Housing Complex

Judge Orders D.C. to Stop Sheltering Homeless Families at Rec Centers

Donnell Harris, Stephanie Williams, and their children were one of the plaintiff families moved from rec centers in an earlier court case.

Donnell Harris, Stephanie Williams, and their children were one of the plaintiff families moved from rec centers in an earlier court case.

The city must cease sheltering homeless families at recreation centers and move them to apartment-style shelter or private rooms, a judge ruled today.

Facing overflowing shelters this frigid winter, the District—obligated by law to provide shelter to homeless families when temperatures with windchill drop below freezing—has turned to the rec centers for shelter on cold nights. But families there have alleged that the partitioned spaces in the rec centers don't allow for privacy or constitute the private rooms the city is required to provide for homeless families in the absence of available apartment-style shelter.

D.C. Superior Court Judge Robert D. Okun sided with the families today, issuing a preliminary injunction against the use of the rec centers until the full case is heard and decided, likely later this year.

Appearing before Okun on Friday, city attorneys argued that they would be unable to find adequate shelter for the families if Okun issued a preliminary injunction. But Okun stated today that the city's expense and challenge in housing the families was "far outweighed by the danger of irreparable harm to the plaintiffs" if an injunction were not issued.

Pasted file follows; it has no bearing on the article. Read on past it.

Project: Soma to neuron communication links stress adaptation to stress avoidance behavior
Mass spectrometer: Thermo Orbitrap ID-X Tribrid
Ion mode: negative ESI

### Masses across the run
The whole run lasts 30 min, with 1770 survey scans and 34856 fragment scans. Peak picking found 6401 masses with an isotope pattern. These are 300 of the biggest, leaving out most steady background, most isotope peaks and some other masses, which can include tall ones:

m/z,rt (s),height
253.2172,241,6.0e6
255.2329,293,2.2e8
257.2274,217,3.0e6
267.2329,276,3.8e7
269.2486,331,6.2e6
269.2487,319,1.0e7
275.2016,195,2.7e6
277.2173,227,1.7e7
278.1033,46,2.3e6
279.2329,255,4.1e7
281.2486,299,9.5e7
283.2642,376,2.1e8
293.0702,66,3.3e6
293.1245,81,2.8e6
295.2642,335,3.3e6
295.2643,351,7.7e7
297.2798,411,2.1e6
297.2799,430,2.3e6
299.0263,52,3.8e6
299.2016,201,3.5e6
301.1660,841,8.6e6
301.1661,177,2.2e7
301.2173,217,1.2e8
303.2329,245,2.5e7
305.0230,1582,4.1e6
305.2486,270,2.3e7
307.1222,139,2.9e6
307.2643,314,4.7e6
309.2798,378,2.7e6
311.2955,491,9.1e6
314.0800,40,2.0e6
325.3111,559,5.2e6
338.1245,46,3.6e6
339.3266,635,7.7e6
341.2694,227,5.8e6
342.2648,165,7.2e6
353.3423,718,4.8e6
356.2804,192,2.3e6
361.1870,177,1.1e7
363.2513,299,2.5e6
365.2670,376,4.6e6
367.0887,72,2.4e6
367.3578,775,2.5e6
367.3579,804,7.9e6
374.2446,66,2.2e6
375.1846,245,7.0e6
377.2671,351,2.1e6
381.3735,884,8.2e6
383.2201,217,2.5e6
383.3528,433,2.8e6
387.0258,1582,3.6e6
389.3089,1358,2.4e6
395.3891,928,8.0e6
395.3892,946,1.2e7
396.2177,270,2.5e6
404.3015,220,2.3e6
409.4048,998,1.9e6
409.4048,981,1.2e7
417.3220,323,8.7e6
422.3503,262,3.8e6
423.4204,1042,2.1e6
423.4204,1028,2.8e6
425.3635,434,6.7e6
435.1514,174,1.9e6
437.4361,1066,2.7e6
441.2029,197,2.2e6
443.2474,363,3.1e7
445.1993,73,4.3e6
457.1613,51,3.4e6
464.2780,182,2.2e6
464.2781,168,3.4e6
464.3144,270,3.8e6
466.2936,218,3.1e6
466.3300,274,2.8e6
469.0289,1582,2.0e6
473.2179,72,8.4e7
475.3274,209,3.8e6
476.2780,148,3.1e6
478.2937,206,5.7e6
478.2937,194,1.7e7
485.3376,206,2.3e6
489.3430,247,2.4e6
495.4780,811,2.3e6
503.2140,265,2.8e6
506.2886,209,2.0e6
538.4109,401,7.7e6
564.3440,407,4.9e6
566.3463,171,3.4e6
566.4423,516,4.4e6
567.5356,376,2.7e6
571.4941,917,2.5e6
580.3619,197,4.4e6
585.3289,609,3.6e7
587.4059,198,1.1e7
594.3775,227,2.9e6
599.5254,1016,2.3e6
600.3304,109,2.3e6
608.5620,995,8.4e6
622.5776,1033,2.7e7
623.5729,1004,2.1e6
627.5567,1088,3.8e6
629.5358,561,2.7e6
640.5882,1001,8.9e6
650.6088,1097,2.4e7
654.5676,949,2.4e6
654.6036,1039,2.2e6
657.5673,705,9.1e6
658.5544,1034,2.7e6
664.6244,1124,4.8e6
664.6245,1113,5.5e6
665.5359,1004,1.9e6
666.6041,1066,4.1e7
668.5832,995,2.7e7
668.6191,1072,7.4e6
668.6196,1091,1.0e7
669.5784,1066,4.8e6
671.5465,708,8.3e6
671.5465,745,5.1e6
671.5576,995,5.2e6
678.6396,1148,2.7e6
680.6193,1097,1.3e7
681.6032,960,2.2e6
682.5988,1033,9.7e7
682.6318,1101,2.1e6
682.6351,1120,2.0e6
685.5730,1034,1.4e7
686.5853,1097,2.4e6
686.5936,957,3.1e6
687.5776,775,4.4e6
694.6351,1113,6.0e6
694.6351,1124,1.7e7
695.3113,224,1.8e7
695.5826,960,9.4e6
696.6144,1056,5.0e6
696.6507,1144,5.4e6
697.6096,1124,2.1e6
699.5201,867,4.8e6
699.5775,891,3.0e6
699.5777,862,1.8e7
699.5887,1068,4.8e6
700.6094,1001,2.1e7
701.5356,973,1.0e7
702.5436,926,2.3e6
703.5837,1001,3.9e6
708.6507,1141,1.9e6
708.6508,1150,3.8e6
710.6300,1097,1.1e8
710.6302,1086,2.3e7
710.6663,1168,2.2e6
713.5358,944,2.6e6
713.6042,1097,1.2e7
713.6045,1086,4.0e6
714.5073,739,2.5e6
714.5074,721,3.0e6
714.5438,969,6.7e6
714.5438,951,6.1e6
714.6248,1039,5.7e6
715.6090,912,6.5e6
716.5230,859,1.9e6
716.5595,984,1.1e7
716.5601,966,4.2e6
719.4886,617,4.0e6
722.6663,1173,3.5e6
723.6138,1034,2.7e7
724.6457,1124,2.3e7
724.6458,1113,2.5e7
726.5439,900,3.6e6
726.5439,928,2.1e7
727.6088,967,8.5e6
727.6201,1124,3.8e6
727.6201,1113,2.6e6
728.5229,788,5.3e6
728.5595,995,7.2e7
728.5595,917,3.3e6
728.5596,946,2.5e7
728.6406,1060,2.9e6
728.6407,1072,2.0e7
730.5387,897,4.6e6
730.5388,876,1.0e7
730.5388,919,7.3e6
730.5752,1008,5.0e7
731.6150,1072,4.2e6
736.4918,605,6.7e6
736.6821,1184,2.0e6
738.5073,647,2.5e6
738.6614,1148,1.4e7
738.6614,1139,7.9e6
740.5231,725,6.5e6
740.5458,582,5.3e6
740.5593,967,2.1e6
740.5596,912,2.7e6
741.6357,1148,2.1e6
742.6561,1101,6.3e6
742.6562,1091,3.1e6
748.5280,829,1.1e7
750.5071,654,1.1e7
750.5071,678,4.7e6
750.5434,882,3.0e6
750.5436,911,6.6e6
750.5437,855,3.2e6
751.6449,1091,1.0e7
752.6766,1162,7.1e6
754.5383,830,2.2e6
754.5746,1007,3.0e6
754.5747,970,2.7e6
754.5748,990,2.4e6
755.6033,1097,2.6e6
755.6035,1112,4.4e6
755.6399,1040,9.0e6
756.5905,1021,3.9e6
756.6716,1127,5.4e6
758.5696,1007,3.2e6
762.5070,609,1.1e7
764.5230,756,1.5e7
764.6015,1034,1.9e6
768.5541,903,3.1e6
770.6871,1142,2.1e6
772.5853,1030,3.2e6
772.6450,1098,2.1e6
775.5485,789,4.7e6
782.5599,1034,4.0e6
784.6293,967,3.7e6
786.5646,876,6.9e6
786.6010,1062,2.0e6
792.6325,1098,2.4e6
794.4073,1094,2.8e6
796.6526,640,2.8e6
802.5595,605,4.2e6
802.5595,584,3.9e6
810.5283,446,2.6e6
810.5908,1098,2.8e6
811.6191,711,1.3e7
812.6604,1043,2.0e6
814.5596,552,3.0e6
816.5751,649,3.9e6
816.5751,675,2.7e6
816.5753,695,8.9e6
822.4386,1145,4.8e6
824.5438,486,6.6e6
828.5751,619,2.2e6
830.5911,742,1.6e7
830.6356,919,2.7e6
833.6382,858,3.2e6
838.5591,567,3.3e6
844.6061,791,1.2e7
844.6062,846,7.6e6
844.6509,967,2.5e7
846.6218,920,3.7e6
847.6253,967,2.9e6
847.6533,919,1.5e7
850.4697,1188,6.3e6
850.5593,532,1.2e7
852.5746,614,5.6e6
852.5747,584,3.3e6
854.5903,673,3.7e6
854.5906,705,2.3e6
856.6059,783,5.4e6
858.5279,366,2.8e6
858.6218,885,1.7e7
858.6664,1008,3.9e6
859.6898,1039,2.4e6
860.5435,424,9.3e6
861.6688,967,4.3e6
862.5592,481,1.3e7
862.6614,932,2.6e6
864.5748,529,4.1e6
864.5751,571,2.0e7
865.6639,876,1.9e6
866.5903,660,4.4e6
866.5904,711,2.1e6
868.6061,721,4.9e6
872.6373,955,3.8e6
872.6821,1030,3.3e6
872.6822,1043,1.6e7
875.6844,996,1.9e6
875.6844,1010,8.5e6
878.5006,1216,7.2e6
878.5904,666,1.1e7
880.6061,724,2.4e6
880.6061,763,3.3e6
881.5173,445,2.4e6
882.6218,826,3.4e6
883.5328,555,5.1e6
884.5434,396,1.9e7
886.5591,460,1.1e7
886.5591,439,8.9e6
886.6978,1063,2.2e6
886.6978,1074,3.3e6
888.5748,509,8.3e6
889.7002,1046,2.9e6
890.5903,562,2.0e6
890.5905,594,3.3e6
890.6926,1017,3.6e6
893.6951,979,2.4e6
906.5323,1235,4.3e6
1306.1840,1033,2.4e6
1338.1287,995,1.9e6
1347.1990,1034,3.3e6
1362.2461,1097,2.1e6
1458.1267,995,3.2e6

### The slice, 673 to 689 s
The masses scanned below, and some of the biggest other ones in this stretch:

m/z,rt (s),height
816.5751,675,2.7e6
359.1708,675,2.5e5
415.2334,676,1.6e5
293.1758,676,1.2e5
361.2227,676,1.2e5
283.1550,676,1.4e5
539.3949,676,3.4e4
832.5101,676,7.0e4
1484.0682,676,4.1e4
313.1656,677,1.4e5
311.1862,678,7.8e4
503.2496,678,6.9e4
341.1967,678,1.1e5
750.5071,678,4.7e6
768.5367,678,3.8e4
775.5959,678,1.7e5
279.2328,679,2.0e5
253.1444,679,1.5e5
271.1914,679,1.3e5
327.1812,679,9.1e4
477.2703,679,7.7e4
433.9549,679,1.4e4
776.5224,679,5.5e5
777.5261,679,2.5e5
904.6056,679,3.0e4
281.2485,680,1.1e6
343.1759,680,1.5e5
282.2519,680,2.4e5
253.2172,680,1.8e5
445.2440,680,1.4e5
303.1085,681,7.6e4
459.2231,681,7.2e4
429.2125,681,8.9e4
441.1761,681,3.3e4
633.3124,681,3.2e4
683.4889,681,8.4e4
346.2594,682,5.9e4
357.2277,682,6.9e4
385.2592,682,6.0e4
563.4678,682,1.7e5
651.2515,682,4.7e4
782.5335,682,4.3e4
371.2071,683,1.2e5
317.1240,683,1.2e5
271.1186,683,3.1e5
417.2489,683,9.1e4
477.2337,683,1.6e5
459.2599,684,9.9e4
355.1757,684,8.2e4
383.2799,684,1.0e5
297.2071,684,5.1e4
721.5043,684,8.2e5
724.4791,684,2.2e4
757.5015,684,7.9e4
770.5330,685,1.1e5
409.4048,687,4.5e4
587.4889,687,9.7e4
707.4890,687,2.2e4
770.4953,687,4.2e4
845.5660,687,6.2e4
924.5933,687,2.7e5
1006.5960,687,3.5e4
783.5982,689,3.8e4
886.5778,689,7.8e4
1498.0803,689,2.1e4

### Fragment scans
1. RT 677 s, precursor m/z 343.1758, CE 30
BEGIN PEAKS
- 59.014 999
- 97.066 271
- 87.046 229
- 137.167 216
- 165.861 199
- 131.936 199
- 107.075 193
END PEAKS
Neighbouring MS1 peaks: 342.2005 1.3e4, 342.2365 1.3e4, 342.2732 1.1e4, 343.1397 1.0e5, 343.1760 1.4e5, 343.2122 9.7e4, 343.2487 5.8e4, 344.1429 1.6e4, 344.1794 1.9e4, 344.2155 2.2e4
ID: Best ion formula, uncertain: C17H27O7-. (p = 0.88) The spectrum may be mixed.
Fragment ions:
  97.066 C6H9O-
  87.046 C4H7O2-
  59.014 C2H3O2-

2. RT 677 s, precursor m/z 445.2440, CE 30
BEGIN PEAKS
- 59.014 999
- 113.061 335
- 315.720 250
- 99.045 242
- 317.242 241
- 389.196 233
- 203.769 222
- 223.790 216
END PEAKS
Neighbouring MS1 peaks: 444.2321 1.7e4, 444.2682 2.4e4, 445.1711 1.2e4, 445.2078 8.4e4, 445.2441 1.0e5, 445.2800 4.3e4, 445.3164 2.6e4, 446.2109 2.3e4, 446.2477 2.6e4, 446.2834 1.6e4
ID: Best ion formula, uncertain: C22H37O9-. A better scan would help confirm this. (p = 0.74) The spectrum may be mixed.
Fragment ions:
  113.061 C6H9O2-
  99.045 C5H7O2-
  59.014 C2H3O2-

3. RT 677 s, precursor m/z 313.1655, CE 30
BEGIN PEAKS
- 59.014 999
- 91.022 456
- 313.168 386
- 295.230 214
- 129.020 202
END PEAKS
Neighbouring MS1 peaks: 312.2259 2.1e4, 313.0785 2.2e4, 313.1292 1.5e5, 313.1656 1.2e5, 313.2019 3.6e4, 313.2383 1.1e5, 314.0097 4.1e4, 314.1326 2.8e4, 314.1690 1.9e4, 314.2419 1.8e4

Following the ruling, city attorney Kim Katzenbarger said it would be "impossible for the District to comply" with the ruling for lack of available space in city-owned buildings or hotels, raising the possibility that the District would be held in contempt of court for not moving the families tonight, when subfreezing temperatures are again expected. Okun denied Katzenbarger's request for a stay pending the appeal the city plans to file.

Several homeless families were present for the ruling, and rejoiced after it was issued. "Thank God!" exclaimed Stephanie Williams, a homeless mother of two. "Amen."

Williams, her husband, and her children were one of four families already moved from the rec centers to hotel rooms as a result of a temporary restraining order issued earlier this month by another judge. But that order applied only to the families listed as plaintiffs. Today's ruling, following a request by the families' lawyers, applies to the full class of current and future homeless families.

Williams expressed joy on the behalf of the families she got to know at the rec centers, who will no longer have to stay in the subpar conditions they've complained of there. "They don't have to go back to the rec anymore," she said. "Don't have to suffer."

  • GWM

    DC has always been a soft shoulder of tolerance when it comes to dealing with its un-characterically “liberal” safety net and homeless policy.

    I mean, the city is one of what, 2 places nationwide that has actually written it into law that the City must provide shelter when the temperature is low.

    That law has now apparently been spun into, “must provide private hotel rooms, daily cleaning service and cable tv not only to the homeless, but anyone who doesn’t like their current living situation and can’t bother to ask a family member or a friend for a place to stay”, and now we have the homeless suing the city to provide such accommodation.